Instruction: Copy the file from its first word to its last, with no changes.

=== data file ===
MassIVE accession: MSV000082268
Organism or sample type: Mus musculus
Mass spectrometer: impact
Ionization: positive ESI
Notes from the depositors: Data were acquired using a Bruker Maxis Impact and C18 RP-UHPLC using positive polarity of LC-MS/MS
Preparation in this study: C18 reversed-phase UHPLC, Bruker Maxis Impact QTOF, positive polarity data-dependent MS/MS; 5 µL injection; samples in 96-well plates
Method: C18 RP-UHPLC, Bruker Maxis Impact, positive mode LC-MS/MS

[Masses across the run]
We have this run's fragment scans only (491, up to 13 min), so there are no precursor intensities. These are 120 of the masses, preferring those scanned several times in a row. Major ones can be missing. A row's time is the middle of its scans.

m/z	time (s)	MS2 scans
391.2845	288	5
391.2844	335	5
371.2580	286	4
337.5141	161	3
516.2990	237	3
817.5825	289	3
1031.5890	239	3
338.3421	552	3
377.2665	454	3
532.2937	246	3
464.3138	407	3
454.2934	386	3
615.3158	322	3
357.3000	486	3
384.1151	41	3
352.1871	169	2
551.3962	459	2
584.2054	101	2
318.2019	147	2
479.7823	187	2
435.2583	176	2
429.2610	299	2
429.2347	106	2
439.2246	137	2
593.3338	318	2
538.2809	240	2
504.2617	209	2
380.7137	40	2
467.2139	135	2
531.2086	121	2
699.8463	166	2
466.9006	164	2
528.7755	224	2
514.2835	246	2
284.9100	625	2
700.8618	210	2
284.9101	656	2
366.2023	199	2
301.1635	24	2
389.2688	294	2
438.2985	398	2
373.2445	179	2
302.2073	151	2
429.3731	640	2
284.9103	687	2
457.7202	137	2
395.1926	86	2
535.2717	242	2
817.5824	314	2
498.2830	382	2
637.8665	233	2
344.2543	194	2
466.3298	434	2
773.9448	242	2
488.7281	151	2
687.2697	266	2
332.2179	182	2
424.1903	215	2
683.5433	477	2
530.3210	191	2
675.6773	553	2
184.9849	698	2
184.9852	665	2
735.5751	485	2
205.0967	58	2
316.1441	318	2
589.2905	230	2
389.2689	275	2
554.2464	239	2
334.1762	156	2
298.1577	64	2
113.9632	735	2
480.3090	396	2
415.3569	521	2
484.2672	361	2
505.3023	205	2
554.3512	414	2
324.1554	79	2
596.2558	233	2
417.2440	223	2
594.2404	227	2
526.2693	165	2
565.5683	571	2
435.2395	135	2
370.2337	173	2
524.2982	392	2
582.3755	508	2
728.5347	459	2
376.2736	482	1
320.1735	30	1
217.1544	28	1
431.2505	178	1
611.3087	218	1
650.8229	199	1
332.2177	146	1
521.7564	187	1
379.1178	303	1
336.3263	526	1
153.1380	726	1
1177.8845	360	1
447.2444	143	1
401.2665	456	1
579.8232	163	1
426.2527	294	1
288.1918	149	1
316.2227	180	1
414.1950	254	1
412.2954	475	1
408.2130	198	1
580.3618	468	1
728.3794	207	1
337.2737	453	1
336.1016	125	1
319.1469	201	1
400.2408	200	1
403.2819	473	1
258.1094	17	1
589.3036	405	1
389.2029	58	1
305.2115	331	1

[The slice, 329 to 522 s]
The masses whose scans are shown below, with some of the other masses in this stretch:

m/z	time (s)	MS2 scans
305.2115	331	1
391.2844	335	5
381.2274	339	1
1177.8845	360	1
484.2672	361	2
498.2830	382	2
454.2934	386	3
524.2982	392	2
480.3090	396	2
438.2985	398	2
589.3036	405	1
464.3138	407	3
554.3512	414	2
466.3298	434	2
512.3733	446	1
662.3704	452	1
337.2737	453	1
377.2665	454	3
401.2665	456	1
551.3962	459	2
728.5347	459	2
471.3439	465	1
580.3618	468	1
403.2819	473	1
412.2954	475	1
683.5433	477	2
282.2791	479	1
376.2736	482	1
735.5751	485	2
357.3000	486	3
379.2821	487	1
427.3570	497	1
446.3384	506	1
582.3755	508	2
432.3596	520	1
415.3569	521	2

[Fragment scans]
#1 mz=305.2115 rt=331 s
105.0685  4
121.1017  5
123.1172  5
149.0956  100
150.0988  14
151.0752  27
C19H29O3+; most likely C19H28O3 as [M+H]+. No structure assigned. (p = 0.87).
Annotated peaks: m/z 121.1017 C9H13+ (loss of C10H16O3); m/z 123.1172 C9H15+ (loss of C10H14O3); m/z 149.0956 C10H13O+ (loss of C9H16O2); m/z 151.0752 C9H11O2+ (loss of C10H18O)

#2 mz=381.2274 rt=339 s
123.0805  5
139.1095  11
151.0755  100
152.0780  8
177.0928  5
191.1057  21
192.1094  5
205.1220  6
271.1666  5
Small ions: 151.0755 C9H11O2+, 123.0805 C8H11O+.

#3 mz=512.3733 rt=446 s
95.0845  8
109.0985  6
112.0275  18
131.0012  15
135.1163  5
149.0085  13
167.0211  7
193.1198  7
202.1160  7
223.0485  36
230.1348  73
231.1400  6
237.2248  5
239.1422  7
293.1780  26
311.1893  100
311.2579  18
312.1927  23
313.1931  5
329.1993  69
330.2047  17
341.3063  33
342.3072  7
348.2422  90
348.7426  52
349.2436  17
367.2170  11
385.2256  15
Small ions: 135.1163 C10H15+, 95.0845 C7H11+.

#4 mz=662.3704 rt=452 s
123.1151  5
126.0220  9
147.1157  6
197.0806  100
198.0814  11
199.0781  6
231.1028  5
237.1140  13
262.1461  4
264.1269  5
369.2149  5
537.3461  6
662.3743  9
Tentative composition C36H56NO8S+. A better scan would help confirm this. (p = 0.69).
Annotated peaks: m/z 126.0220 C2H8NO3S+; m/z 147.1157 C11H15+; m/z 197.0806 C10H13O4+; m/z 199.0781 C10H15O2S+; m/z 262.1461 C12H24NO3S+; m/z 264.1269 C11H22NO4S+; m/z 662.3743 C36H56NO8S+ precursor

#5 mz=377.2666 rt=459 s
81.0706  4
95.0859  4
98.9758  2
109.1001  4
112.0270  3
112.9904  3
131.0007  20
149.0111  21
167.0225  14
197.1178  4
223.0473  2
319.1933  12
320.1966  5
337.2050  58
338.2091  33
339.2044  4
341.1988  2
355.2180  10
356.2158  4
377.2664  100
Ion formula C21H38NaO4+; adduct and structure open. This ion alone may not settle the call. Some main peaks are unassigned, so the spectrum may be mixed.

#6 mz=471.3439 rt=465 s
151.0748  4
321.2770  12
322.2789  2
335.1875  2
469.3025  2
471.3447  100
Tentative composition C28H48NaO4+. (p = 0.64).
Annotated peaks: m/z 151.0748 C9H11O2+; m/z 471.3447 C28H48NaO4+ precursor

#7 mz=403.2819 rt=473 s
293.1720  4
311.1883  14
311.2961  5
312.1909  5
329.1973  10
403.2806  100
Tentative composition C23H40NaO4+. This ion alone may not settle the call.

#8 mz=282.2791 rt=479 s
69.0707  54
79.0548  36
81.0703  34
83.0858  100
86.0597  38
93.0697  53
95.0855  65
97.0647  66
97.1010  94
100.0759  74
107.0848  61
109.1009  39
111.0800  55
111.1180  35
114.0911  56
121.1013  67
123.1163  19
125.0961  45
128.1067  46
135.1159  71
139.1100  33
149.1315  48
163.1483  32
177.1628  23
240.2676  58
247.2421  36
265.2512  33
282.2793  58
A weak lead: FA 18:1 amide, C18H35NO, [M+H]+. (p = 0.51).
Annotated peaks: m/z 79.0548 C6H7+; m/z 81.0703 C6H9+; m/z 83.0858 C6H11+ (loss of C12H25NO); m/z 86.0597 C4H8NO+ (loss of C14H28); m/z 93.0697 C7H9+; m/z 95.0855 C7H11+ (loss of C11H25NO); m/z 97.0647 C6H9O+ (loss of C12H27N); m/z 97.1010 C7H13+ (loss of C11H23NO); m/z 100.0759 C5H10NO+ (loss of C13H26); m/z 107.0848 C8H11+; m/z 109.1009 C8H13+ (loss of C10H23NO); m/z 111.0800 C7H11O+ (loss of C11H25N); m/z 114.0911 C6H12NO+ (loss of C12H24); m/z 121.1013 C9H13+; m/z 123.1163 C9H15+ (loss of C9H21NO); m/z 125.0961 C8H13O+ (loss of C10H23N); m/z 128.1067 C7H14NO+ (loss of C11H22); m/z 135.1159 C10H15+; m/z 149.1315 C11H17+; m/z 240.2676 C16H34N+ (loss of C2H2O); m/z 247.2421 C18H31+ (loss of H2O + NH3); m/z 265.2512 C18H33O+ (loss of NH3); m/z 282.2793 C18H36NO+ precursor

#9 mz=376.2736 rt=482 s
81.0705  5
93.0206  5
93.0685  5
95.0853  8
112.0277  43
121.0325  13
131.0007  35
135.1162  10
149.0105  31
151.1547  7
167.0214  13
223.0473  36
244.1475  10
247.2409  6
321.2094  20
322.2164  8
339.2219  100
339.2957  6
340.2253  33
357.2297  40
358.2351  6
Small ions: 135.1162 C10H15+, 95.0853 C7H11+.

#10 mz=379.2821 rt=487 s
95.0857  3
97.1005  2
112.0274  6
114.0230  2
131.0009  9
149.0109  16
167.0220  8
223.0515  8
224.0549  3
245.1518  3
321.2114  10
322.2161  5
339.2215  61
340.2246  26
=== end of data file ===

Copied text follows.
MassIVE accession: MSV000082268
Organism or sample type: Mus musculus
Mass spectrometer: impact
Ionization: positive ESI
Notes from the depositors: Data were acquired using a Bruker Maxis Impact and C18 RP-UHPLC using positive polarity of LC-MS/MS
Preparation in this study: C18 reversed-phase UHPLC, Bruker Maxis Impact QTOF, positive polarity data-dependent MS/MS; 5 µL injection; samples in 96-well plates
Method: C18 RP-UHPLC, Bruker Maxis Impact, positive mode LC-MS/MS

[Masses across the run]
We have this run's fragment scans only (491, up to 13 min), so there are no precursor intensities. These are 120 of the masses, preferring those scanned several times in a row. Major ones can be missing. A row's time is the middle of its scans.

m/z	time (s)	MS2 scans
391.2845	288	5
391.2844	335	5
371.2580	286	4
337.5141	161	3
516.2990	237	3
817.5825	289	3
1031.5890	239	3
338.3421	552	3
377.2665	454	3
532.2937	246	3
464.3138	407	3
454.2934	386	3
615.3158	322	3
357.3000	486	3
384.1151	41	3
352.1871	169	2
551.3962	459	2
584.2054	101	2
318.2019	147	2
479.7823	187	2
435.2583	176	2
429.2610	299	2
429.2347	106	2
439.2246	137	2
593.3338	318	2
538.2809	240	2
504.2617	209	2
380.7137	40	2
467.2139	135	2
531.2086	121	2
699.8463	166	2
466.9006	164	2
528.7755	224	2
514.2835	246	2
284.9100	625	2
700.8618	210	2
284.9101	656	2
366.2023	199	2
301.1635	24	2
389.2688	294	2
438.2985	398	2
373.2445	179	2
302.2073	151	2
429.3731	640	2
284.9103	687	2
457.7202	137	2
395.1926	86	2
535.2717	242	2
817.5824	314	2
498.2830	382	2
637.8665	233	2
344.2543	194	2
466.3298	434	2
773.9448	242	2
488.7281	151	2
687.2697	266	2
332.2179	182	2
424.1903	215	2
683.5433	477	2
530.3210	191	2
675.6773	553	2
184.9849	698	2
184.9852	665	2
735.5751	485	2
205.0967	58	2
316.1441	318	2
589.2905	230	2
389.2689	275	2
554.2464	239	2
334.1762	156	2
298.1577	64	2
113.9632	735	2
480.3090	396	2
415.3569	521	2
484.2672	361	2
505.3023	205	2
554.3512	414	2
324.1554	79	2
596.2558	233	2
417.2440	223	2
594.2404	227	2
526.2693	165	2
565.5683	571	2
435.2395	135	2
370.2337	173	2
524.2982	392	2
582.3755	508	2
728.5347	459	2
376.2736	482	1
320.1735	30	1
217.1544	28	1
431.2505	178	1
611.3087	218	1
650.8229	199	1
332.2177	146	1
521.7564	187	1
379.1178	303	1
336.3263	526	1
153.1380	726	1
1177.8845	360	1
447.2444	143	1
401.2665	456	1
579.8232	163	1
426.2527	294	1
288.1918	149	1
316.2227	180	1
414.1950	254	1
412.2954	475	1
408.2130	198	1
580.3618	468	1
728.3794	207	1
337.2737	453	1
336.1016	125	1
319.1469	201	1
400.2408	200	1
403.2819	473	1
258.1094	17	1
589.3036	405	1
389.2029	58	1
305.2115	331	1

[The slice, 329 to 522 s]
The masses whose scans are shown below, with some of the other masses in this stretch:

m/z	time (s)	MS2 scans
305.2115	331	1
391.2844	335	5
381.2274	339	1
1177.8845	360	1
484.2672	361	2
498.2830	382	2
454.2934	386	3
524.2982	392	2
480.3090	396	2
438.2985	398	2
589.3036	405	1
464.3138	407	3
554.3512	414	2
466.3298	434	2
512.3733	446	1
662.3704	452	1
337.2737	453	1
377.2665	454	3
401.2665	456	1
551.3962	459	2
728.5347	459	2
471.3439	465	1
580.3618	468	1
403.2819	473	1
412.2954	475	1
683.5433	477	2
282.2791	479	1
376.2736	482	1
735.5751	485	2
357.3000	486	3
379.2821	487	1
427.3570	497	1
446.3384	506	1
582.3755	508	2
432.3596	520	1
415.3569	521	2

[Fragment scans]
#1 mz=305.2115 rt=331 s
105.0685  4
121.1017  5
123.1172  5
149.0956  100
150.0988  14
151.0752  27
C19H29O3+; most likely C19H28O3 as [M+H]+. No structure assigned. (p = 0.87).
Annotated peaks: m/z 121.1017 C9H13+ (loss of C10H16O3); m/z 123.1172 C9H15+ (loss of C10H14O3); m/z 149.0956 C10H13O+ (loss of C9H16O2); m/z 151.0752 C9H11O2+ (loss of C10H18O)

#2 mz=381.2274 rt=339 s
123.0805  5
139.1095  11
151.0755  100
152.0780  8
177.0928  5
191.1057  21
192.1094  5
205.1220  6
271.1666  5
Small ions: 151.0755 C9H11O2+, 123.0805 C8H11O+.

#3 mz=512.3733 rt=446 s
95.0845  8
109.0985  6
112.0275  18
131.0012  15
135.1163  5
149.0085  13
167.0211  7
193.1198  7
202.1160  7
223.0485  36
230.1348  73
231.1400  6
237.2248  5
239.1422  7
293.1780  26
311.1893  100
311.2579  18
312.1927  23
313.1931  5
329.1993  69
330.2047  17
341.3063  33
342.3072  7
348.2422  90
348.7426  52
349.2436  17
367.2170  11
385.2256  15
Small ions: 135.1163 C10H15+, 95.0845 C7H11+.

#4 mz=662.3704 rt=452 s
123.1151  5
126.0220  9
147.1157  6
197.0806  100
198.0814  11
199.0781  6
231.1028  5
237.1140  13
262.1461  4
264.1269  5
369.2149  5
537.3461  6
662.3743  9
Tentative composition C36H56NO8S+. A better scan would help confirm this. (p = 0.69).
Annotated peaks: m/z 126.0220 C2H8NO3S+; m/z 147.1157 C11H15+; m/z 197.0806 C10H13O4+; m/z 199.0781 C10H15O2S+; m/z 262.1461 C12H24NO3S+; m/z 264.1269 C11H22NO4S+; m/z 662.3743 C36H56NO8S+ precursor

#5 mz=377.2666 rt=459 s
81.0706  4
95.0859  4
98.9758  2
109.1001  4
112.0270  3
112.9904  3
131.0007  20
149.0111  21
167.0225  14
197.1178  4
223.0473  2
319.1933  12
320.1966  5
337.2050  58
338.2091  33
339.2044  4
341.1988  2
355.2180  10
356.2158  4
377.2664  100
Ion formula C21H38NaO4+; adduct and structure open. This ion alone may not settle the call. Some main peaks are unassigned, so the spectrum may be mixed.

#6 mz=471.3439 rt=465 s
151.0748  4
321.2770  12
322.2789  2
335.1875  2
469.3025  2
471.3447  100
Tentative composition C28H48NaO4+. (p = 0.64).
Annotated peaks: m/z 151.0748 C9H11O2+; m/z 471.3447 C28H48NaO4+ precursor

#7 mz=403.2819 rt=473 s
293.1720  4
311.1883  14
311.2961  5
312.1909  5
329.1973  10
403.2806  100
Tentative composition C23H40NaO4+. This ion alone may not settle the call.

#8 mz=282.2791 rt=479 s
69.0707  54
79.0548  36
81.0703  34
83.0858  100
86.0597  38
93.0697  53
95.0855  65
97.0647  66
97.1010  94
100.0759  74
107.0848  61
109.1009  39
111.0800  55
111.1180  35
114.0911  56
121.1013  67
123.1163  19
125.0961  45
128.1067  46
135.1159  71
139.1100  33
149.1315  48
163.1483  32
177.1628  23
240.2676  58
247.2421  36
265.2512  33
282.2793  58
A weak lead: FA 18:1 amide, C18H35NO, [M+H]+. (p = 0.51).
Annotated peaks: m/z 79.0548 C6H7+; m/z 81.0703 C6H9+; m/z 83.0858 C6H11+ (loss of C12H25NO); m/z 86.0597 C4H8NO+ (loss of C14H28); m/z 93.0697 C7H9+; m/z 95.0855 C7H11+ (loss of C11H25NO); m/z 97.0647 C6H9O+ (loss of C12H27N); m/z 97.1010 C7H13+ (loss of C11H23NO); m/z 100.0759 C5H10NO+ (loss of C13H26); m/z 107.0848 C8H11+; m/z 109.1009 C8H13+ (loss of C10H23NO); m/z 111.0800 C7H11O+ (loss of C11H25N); m/z 114.0911 C6H12NO+ (loss of C12H24); m/z 121.1013 C9H13+; m/z 123.1163 C9H15+ (loss of C9H21NO); m/z 125.0961 C8H13O+ (loss of C10H23N); m/z 128.1067 C7H14NO+ (loss of C11H22); m/z 135.1159 C10H15+; m/z 149.1315 C11H17+; m/z 240.2676 C16H34N+ (loss of C2H2O); m/z 247.2421 C18H31+ (loss of H2O + NH3); m/z 265.2512 C18H33O+ (loss of NH3); m/z 282.2793 C18H36NO+ precursor

#9 mz=376.2736 rt=482 s
81.0705  5
93.0206  5
93.0685  5
95.0853  8
112.0277  43
121.0325  13
131.0007  35
135.1162  10
149.0105  31
151.1547  7
167.0214  13
223.0473  36
244.1475  10
247.2409  6
321.2094  20
322.2164  8
339.2219  100
339.2957  6
340.2253  33
357.2297  40
358.2351  6
Small ions: 135.1162 C10H15+, 95.0853 C7H11+.

#10 mz=379.2821 rt=487 s
95.0857  3
97.1005  2
112.0274  6
114.0230  2
131.0009  9
149.0109  16
167.0220  8
223.0515  8
224.0549  3
245.1518  3
321.2114  10
322.2161  5
339.2215  61
340.2246  26